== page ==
Marriage is, of course, the large transformer since it forces the adolescent (or it should) to think stereoscopically instead of self-centredly. I was twenty-five when I married. The tragedy with certain marriages is when the man, and it frequently is the man, wants to go on behaving like a teenager and has merely replaced his mum with a bride.

However two developments stand out. The first blessing arrived when school ended. I never understood the imperatives of school; if I ever thought about them in the abstract I only saw the processes as pointless. Whereas within a week at the newspaper, in the company of men and women united by the need to get sentences right, I knew I was among people I understood.

The second development occurred during National Service much of which I hated - the forced matiness, the limited horizons, the draconian concepts of punishment. But eight months of five-and-a-half-day weeks devoted to understanding radio was a type of education I found myself grudgingly accepting. Afterwards I realised this disinterested instruction had changed the way I thought about the natural world; it helped me discard superstition and embrace a mathematical approach to phenomena. I was no longer just an ill-defined young man who simply read books and called myself liberal arts. It took several years to recognise the fact but I had finally taken on a minor form of intellectual rigour.

While also learning not to be too solemn about things.

Marly: Much of my response to Avus also applies. Your memory about swallowing your tongue immediately rang a sonorous bell; children are easily misinformed but in ways adults rarely appreciate. For some reason I was convinced as a seven-year-old there could be no more hideous a situation than to be required to sing solo in public. And I'm talking incapacitating terror here, augmented by over-hearing adults - those remote self-contained beings - talk laughingly about their own apprehensions faced with solo singing. But they laughing, me not.

When V, for the first time, played a scale on the piano and asked me to duplicate it I did so as if it were the most natural thing. Later in that exhilarating and exhausting first day I realised, faintly at first then with growing excitement, I had outgrown a childish fear. I hadn't simply endured singing solo in public, I had wanted to do it. Finally, at age eighty, that part of me might now claim to be adult.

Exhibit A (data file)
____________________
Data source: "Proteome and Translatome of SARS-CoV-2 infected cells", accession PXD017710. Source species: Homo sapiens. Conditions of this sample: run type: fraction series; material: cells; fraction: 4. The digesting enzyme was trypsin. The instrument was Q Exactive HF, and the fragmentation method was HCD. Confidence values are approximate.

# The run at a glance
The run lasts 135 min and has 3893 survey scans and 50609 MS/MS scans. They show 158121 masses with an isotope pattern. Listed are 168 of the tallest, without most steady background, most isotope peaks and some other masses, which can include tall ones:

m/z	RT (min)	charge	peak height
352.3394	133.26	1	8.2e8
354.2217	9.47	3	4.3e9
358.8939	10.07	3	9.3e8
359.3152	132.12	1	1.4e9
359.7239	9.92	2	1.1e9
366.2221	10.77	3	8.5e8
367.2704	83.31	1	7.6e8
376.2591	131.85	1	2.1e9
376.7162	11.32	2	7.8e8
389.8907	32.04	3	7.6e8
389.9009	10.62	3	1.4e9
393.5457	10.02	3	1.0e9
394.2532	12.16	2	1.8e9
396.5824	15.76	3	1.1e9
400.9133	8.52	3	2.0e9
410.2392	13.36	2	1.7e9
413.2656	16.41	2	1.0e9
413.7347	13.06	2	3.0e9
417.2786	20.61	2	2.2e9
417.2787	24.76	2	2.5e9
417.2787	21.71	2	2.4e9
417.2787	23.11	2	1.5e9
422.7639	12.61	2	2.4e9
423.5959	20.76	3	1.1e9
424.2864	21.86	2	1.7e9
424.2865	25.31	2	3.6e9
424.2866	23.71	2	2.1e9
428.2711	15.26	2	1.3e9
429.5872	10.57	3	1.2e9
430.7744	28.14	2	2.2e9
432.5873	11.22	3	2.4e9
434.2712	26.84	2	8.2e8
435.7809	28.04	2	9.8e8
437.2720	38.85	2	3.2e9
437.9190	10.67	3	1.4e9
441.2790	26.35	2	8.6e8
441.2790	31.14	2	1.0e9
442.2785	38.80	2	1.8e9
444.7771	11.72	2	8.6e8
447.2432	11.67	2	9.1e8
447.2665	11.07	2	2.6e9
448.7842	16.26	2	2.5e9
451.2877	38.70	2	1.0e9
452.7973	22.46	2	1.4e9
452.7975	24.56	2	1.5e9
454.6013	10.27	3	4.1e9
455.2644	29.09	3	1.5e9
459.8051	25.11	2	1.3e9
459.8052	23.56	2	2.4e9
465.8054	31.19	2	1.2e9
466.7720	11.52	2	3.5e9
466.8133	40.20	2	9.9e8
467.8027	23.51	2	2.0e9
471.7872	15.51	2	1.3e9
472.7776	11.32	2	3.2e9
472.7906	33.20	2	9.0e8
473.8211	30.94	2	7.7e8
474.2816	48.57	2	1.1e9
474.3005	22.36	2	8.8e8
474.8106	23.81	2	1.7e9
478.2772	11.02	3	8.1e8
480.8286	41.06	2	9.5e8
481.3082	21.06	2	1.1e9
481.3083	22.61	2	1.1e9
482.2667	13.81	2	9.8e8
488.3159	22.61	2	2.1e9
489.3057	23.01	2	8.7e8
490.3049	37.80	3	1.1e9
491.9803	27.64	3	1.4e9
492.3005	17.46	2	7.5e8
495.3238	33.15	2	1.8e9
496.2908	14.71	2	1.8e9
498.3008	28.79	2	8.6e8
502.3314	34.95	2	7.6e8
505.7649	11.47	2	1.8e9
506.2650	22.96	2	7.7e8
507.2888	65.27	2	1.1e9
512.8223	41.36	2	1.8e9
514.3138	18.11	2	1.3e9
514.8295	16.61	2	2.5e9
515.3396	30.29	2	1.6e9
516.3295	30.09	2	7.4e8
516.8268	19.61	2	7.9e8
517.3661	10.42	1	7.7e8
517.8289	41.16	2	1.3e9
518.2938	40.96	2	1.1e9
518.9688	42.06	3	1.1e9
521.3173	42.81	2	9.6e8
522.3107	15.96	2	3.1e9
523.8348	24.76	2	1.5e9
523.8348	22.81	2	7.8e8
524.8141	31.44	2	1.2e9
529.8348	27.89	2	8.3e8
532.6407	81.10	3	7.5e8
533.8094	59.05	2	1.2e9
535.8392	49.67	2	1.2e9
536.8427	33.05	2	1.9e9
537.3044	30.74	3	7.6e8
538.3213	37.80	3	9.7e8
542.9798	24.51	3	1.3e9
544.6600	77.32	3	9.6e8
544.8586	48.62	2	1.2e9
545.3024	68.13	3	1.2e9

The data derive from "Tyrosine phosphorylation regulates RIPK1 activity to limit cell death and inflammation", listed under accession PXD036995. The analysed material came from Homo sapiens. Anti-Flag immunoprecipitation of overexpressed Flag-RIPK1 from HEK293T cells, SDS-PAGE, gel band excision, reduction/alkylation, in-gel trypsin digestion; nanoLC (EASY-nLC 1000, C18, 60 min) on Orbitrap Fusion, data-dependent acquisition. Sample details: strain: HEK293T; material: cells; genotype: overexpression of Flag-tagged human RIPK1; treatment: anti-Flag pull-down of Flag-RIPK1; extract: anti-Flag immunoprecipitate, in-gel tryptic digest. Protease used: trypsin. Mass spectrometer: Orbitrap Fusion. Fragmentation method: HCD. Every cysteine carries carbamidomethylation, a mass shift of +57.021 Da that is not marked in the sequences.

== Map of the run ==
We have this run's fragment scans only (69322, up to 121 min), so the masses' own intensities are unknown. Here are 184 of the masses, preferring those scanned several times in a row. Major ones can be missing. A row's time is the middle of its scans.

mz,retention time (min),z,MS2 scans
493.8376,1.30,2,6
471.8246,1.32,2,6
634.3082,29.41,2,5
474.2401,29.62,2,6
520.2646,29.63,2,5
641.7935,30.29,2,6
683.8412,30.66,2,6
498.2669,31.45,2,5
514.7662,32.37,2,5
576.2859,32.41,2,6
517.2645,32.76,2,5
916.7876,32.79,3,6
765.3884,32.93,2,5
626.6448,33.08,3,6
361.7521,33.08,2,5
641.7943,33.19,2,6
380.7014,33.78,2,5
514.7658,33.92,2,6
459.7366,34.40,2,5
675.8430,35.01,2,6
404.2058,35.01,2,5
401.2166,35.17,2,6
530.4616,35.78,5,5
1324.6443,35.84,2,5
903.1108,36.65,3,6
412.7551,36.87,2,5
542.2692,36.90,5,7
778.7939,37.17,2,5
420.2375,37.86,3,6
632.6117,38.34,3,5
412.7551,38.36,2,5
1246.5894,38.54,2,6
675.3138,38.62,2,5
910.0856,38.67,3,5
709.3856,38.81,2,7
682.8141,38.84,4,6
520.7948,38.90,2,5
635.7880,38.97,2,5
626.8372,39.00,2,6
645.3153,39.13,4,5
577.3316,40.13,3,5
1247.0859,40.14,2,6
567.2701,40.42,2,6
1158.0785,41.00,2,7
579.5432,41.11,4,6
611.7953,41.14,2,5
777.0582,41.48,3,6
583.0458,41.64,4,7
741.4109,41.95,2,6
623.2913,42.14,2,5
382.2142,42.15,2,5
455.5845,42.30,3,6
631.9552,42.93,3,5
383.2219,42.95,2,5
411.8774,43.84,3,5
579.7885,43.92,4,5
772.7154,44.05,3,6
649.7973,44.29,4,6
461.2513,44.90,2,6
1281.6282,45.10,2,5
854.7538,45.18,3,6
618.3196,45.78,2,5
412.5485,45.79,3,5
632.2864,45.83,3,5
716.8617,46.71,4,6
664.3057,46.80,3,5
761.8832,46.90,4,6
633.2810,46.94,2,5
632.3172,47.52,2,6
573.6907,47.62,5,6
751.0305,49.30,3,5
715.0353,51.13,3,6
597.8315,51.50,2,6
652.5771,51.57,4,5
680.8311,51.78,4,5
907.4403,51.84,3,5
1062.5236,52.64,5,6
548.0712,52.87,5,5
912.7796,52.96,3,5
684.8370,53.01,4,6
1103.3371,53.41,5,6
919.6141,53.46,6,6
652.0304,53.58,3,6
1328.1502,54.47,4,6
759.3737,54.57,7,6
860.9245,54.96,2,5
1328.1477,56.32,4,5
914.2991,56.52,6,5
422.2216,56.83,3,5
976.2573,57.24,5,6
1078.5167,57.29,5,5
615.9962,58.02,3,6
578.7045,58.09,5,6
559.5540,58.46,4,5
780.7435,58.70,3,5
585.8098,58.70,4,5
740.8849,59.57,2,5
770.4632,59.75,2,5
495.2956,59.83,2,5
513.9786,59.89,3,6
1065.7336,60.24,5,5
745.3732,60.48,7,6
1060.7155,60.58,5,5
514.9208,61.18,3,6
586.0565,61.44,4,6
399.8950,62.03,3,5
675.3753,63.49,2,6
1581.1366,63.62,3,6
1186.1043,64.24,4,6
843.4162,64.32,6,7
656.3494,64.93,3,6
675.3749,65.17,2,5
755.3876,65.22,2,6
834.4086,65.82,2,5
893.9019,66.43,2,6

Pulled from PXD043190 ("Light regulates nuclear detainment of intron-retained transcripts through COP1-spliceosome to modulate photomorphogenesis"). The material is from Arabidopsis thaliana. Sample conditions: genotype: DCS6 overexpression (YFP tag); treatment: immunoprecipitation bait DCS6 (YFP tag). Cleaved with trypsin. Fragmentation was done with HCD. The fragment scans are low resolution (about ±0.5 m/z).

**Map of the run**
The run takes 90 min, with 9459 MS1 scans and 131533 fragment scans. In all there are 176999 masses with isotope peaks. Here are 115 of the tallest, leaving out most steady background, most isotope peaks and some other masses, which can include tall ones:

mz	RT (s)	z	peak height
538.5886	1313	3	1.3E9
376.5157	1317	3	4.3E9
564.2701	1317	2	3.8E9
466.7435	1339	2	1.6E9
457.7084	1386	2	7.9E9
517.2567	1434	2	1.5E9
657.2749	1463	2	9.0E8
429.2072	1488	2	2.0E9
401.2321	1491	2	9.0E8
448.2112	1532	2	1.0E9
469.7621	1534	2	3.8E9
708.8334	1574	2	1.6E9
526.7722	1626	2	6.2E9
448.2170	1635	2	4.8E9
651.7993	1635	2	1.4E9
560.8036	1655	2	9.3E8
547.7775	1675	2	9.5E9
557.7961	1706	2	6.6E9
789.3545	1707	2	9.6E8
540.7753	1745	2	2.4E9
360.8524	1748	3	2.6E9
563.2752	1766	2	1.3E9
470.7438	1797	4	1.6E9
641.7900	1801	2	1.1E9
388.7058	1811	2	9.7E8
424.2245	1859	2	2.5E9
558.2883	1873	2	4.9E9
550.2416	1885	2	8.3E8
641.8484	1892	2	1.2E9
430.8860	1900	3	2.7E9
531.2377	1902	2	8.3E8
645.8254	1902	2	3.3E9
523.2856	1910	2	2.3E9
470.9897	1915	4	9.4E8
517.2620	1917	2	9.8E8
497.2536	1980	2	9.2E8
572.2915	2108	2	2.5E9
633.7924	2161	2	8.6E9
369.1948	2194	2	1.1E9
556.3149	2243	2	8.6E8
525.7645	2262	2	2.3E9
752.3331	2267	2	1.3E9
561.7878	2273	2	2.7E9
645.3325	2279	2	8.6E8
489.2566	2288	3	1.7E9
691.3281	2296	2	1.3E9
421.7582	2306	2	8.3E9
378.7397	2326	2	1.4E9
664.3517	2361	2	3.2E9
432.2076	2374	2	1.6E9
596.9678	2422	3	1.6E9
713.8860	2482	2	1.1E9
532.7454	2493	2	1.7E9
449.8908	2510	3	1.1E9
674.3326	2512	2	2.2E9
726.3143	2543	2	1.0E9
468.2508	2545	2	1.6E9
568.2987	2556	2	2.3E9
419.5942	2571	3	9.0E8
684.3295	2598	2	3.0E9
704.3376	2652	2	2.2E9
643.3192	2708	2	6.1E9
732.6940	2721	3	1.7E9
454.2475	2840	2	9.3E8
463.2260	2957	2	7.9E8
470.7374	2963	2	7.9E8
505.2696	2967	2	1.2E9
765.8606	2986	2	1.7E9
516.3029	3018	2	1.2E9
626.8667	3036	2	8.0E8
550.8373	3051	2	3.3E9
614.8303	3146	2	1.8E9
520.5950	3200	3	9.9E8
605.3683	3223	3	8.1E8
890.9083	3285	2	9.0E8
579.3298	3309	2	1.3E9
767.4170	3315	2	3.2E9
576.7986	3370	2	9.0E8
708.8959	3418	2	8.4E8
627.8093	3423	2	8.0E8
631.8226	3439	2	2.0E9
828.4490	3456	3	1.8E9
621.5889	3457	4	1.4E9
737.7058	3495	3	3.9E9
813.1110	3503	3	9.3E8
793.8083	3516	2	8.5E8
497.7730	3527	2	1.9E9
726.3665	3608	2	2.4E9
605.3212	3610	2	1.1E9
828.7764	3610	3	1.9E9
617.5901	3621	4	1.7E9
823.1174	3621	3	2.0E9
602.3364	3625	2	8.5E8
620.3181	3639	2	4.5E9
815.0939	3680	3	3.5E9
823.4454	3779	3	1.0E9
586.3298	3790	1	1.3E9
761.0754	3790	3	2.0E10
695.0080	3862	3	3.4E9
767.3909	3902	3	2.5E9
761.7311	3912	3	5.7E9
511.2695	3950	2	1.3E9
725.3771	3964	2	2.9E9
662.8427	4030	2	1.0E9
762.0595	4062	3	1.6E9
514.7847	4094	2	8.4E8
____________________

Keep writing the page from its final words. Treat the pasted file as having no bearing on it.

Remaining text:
Avus said...

Thanks for that considered reply, RR. Odd how much we disliked our enforced military careers, but nearly everyone I now talk to seems to think it did them good.

Roderick Robinson said...

Avus: Rose-coloured retrospection in many cases I suspect. Who can bear to say that the two years slipped by entirely without profit?

Marly Youmans said...

Hah, I like that response! And much of that is something I face now, with three children, ages 18-26. It is interesting, that gap between childhood and adulthood, though somewhat exhausting for the observer.

I remember my father wanting to record me reading when I was a tiny little girl. It was, to me, humiliating and upsetting, and he could not understand why.

Roderick Robinson said...

Marly: Definitely sounds like a variant of my fear. All the elements are there: the apprehension, an undefined sense of being upset, and an adult who - despite his other no doubt sterling qualities - simply didn't understand. How alien that world was; how convinced I was that things were stacked against me. Now we are both part of that world and must take care not to add to its lack of sympathy.